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Computer & Information Technology Schools

By Publisher
| Last Updated

Information technology schools offer a variety of programs that help students prepare to join the rapidly growing IT sector. By learning how to develop and manage information systems, you can gain important skills and expertise that can apply to nearly any industry. Businesses and organizations everywhere rely on computer technology, which is continually in-demand and valued by employers.

Education & Training

Information technology programs can help you develop the skills needed to support and manage an organization's technology needs. And trade school programs specifically can offer a streamlined, fast, and convenient path to a career working with computer technology.

Length of Information Technology Training

The length of IT training depends on the type of credential you pursue. Information technology trade school generally takes 24 to 48 months.**

Most Common Length of School**
(range in months)

  • Web development
  • Information technology
  • Computer programming
  • Software engineering
  • Computer science
    48 Logo

Program Options

Information technology programs are widely available at universities, colleges, and vocational schools. They might also be known as information systems programs or computer technology programs.

Associate degree programs are typically about two years long.** They can prepare you for entry-level roles in areas like systems administration and technical support. Many allow you to transfer your credits into a bachelor's degree program if you later choose to continue your education.

Bachelor's degree programs generally take about four years to complete.** They are more comprehensive and often allow students to choose an area of focus, such as software development or cybersecurity.

Master's degree programs take an additional two to three years beyond the bachelor's level.** They are designed to prepare students for high-level roles in management, research, or systems design.

Typical Courses

Information technology and computer trade school courses often include:

Skills You Can Learn

You can learn to:

  • Install and maintain computer networks, servers, systems, and applications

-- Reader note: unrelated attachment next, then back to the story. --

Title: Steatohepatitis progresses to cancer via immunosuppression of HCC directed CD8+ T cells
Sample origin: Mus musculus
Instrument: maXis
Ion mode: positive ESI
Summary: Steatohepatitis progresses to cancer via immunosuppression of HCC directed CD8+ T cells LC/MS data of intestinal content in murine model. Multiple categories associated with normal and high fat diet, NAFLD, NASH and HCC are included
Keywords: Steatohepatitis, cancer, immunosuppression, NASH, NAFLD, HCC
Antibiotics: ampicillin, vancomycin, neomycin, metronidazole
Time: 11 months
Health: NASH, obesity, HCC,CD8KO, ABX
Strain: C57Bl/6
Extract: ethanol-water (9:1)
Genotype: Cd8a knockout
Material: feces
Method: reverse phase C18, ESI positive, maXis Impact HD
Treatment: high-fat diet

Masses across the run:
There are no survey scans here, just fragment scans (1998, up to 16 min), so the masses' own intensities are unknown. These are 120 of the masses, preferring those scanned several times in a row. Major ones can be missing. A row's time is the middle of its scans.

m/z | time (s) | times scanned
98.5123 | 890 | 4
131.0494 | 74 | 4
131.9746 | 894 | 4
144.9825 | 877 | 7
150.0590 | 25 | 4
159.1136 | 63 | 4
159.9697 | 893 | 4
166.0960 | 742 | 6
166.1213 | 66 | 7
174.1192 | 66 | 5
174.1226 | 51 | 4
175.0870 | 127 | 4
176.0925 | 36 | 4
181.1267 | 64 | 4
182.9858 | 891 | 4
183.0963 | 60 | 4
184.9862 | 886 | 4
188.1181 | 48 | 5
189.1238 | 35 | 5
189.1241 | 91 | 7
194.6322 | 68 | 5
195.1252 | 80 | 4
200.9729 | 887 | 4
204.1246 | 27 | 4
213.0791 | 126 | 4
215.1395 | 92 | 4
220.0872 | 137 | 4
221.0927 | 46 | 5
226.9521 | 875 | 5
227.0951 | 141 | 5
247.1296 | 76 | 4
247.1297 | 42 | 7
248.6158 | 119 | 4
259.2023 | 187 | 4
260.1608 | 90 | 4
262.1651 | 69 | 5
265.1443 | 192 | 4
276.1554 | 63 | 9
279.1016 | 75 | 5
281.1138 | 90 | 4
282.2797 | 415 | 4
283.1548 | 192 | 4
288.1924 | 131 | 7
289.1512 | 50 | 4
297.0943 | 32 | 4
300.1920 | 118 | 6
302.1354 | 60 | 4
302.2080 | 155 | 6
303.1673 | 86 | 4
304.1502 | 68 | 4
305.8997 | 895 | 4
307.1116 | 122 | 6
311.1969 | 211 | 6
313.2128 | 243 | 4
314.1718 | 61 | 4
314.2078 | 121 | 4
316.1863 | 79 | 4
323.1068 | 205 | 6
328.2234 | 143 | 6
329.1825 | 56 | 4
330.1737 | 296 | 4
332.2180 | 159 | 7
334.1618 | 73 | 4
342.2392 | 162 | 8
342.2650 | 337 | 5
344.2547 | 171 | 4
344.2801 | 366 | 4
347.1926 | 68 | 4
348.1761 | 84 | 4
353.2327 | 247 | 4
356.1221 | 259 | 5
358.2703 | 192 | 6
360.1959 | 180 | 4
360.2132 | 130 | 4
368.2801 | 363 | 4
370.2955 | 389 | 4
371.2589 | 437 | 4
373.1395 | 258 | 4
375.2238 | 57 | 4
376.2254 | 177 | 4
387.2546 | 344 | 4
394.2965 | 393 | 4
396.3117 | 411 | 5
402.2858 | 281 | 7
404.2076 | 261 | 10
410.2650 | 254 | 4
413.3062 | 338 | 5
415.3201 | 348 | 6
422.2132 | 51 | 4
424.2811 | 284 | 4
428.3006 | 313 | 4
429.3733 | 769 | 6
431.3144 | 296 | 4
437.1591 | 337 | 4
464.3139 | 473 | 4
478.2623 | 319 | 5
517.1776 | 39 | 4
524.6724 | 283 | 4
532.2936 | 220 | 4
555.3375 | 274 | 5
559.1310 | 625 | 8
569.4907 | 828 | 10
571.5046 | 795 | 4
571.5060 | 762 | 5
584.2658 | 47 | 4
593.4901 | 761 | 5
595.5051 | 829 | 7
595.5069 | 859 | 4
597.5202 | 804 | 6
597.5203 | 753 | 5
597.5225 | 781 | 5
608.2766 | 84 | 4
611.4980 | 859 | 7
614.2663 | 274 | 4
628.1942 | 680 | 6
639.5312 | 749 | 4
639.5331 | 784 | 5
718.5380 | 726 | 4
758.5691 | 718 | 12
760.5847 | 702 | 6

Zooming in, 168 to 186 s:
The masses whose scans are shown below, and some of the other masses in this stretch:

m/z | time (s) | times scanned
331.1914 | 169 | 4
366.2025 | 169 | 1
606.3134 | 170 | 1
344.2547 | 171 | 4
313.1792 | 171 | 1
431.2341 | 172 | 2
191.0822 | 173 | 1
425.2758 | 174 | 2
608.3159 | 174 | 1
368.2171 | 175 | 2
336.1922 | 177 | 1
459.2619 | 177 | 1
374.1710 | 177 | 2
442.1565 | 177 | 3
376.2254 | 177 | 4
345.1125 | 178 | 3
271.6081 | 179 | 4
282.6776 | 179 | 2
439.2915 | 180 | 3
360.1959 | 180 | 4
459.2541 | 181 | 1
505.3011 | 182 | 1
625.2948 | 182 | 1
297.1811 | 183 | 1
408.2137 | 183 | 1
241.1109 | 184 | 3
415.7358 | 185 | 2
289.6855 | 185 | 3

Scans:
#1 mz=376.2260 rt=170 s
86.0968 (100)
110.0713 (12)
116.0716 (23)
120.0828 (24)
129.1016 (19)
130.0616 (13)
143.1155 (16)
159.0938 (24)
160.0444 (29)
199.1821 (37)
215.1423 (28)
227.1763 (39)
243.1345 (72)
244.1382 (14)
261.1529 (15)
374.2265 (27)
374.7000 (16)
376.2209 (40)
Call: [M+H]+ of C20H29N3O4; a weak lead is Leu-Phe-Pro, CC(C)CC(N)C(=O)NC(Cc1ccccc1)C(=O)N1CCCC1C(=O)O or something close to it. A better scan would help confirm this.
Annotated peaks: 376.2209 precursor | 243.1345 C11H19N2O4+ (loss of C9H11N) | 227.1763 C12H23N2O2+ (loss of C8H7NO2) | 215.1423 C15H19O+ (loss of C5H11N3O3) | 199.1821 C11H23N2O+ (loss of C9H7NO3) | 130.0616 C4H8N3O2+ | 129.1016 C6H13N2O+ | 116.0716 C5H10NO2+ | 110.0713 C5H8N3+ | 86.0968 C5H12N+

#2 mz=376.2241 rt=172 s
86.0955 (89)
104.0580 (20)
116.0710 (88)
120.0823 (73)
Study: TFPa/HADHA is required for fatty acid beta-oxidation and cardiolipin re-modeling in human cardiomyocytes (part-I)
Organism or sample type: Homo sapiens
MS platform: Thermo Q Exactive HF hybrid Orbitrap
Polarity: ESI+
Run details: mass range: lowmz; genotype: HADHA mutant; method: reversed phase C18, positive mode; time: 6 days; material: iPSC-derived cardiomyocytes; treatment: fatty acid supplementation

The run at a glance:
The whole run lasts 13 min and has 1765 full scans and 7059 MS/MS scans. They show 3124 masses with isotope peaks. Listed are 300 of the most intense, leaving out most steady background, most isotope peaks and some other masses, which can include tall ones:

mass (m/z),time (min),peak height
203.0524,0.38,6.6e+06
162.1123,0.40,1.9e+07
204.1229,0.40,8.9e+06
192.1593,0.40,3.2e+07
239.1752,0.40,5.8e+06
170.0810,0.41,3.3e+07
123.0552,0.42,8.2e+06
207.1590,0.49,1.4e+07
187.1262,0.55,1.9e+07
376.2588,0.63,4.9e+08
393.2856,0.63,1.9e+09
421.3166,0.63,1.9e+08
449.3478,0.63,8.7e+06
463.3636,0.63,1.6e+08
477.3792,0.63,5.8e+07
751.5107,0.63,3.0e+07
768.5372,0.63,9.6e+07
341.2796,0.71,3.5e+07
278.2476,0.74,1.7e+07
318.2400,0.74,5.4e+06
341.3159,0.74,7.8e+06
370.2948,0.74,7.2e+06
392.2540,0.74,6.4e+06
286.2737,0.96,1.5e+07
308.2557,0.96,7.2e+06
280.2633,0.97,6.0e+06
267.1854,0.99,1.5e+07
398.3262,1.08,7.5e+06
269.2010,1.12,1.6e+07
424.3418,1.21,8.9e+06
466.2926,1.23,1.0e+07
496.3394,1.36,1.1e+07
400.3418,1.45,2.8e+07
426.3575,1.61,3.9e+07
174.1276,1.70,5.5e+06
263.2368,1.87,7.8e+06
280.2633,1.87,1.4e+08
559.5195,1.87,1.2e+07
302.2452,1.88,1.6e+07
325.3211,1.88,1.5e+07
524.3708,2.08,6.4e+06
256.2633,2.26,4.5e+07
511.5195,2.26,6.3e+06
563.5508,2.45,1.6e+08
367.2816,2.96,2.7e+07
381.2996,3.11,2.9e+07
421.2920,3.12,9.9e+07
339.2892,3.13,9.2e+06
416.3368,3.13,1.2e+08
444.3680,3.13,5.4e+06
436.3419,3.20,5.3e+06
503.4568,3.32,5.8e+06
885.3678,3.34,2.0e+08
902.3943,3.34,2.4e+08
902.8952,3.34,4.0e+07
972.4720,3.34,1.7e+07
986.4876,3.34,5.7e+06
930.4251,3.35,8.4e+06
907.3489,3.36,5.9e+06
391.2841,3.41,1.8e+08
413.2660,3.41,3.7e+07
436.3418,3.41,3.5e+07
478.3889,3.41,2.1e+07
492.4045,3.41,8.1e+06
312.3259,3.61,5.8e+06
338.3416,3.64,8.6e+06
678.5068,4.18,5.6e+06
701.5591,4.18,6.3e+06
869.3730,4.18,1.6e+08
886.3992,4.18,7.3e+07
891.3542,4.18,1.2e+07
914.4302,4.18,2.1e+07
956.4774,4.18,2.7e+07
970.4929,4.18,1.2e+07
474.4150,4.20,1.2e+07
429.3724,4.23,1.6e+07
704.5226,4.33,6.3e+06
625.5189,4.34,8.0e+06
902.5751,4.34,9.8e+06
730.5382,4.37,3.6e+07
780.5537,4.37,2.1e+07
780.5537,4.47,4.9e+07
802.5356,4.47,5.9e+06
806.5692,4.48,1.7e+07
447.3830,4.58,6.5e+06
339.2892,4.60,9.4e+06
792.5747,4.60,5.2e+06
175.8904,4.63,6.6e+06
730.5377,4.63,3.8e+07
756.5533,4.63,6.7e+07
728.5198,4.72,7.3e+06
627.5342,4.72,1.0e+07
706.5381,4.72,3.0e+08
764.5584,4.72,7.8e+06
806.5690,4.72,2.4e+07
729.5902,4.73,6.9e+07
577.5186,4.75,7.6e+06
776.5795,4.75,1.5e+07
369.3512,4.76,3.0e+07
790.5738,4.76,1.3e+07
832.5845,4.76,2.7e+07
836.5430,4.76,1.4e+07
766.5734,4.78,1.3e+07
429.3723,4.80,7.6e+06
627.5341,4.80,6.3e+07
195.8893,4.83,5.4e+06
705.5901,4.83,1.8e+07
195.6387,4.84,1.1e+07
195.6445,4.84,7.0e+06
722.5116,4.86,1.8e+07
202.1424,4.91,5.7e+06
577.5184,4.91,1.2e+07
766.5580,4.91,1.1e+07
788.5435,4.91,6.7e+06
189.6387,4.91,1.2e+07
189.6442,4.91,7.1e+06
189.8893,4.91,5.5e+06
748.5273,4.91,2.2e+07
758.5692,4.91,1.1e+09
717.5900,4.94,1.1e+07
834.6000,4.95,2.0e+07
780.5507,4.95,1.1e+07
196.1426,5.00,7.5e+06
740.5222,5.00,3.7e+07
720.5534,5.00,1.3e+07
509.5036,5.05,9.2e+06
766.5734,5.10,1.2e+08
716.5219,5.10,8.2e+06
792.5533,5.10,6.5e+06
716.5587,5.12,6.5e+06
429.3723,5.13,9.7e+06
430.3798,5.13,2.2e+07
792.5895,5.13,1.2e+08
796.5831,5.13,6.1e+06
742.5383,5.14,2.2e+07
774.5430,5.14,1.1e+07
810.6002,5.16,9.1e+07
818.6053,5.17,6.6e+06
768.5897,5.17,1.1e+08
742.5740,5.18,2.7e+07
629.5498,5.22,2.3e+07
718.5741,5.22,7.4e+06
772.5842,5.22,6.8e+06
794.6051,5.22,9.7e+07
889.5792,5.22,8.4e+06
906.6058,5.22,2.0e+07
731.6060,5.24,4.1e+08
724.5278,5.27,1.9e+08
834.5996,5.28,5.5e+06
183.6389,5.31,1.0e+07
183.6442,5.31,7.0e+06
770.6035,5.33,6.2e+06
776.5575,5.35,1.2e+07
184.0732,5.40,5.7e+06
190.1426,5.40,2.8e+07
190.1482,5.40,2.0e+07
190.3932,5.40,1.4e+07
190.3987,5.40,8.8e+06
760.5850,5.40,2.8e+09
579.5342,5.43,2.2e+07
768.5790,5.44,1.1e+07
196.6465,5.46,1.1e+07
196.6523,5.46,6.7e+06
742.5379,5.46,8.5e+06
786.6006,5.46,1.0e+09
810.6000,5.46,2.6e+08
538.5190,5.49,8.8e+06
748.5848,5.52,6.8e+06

• Troubleshoot hardware and software issues
  • Communicate with end-users and team members
  • Develop technological solutions that meet specific requirements
  • Use different programming, scripting, and markup languages
  • Store, protect, and process data
  • Manage an IT project


A wide range of voluntary certifications is available for IT professionals. None are technically required to work in the industry. But some employers may prefer candidates with certifications that are relevant to their specific area of IT.

Here are a few examples of organizations that offer IT certifications:

Education & Training FAQs

What's the difference between information technology and computer science?

Man in a plaid shirt smiling and using a computer in a well-lit office with two people sitting at another computer behind himComputer science programs focus on helping you learn how computers think. They teach students how to use algorithms and advanced mathematics to get a computer to work a certain way.

Information technology programs generally are about using existing digital tools to solve business problems. They teach students how to set up, manage, and maintain computer systems, networks, and databases.

Computer science programs place more emphasis on computing theory and programming. If you would rather design networks and help information systems run efficiently, you may want to pursue a degree in this area of IT.

Do I need an information technology degree to get hired?

That depends on the position and employer requirements. Some employers will only hire candidates with a certain level of education (normally a bachelor's degree, but an associate degree is enough for some roles). And some employers place a high value on certifications.

But in many cases, employers are more concerned about what you can do than what you have studied. If you can prove you have the skills to get the job done, your educational background may not matter.

Does information technology require a lot of math?

In many cases, you don't need to be great at math to work in information technology. However, you should have an analytical mindset and the ability to use reason and logic to solve problems. Trade school for information technology can include topics like calculus or discrete math, so be sure to do your research to see how much math is involved.

Lincoln Tech

  • Iselin (Edison), New Jersey
  • Moorestown, New Jersey
  • Paramus, New Jersey
  • Allentown, Pennsylvania
  • Computer and Network Support Technician

Platt College

  • Anaheim, California
  • Ontario, California
  • Riverside, California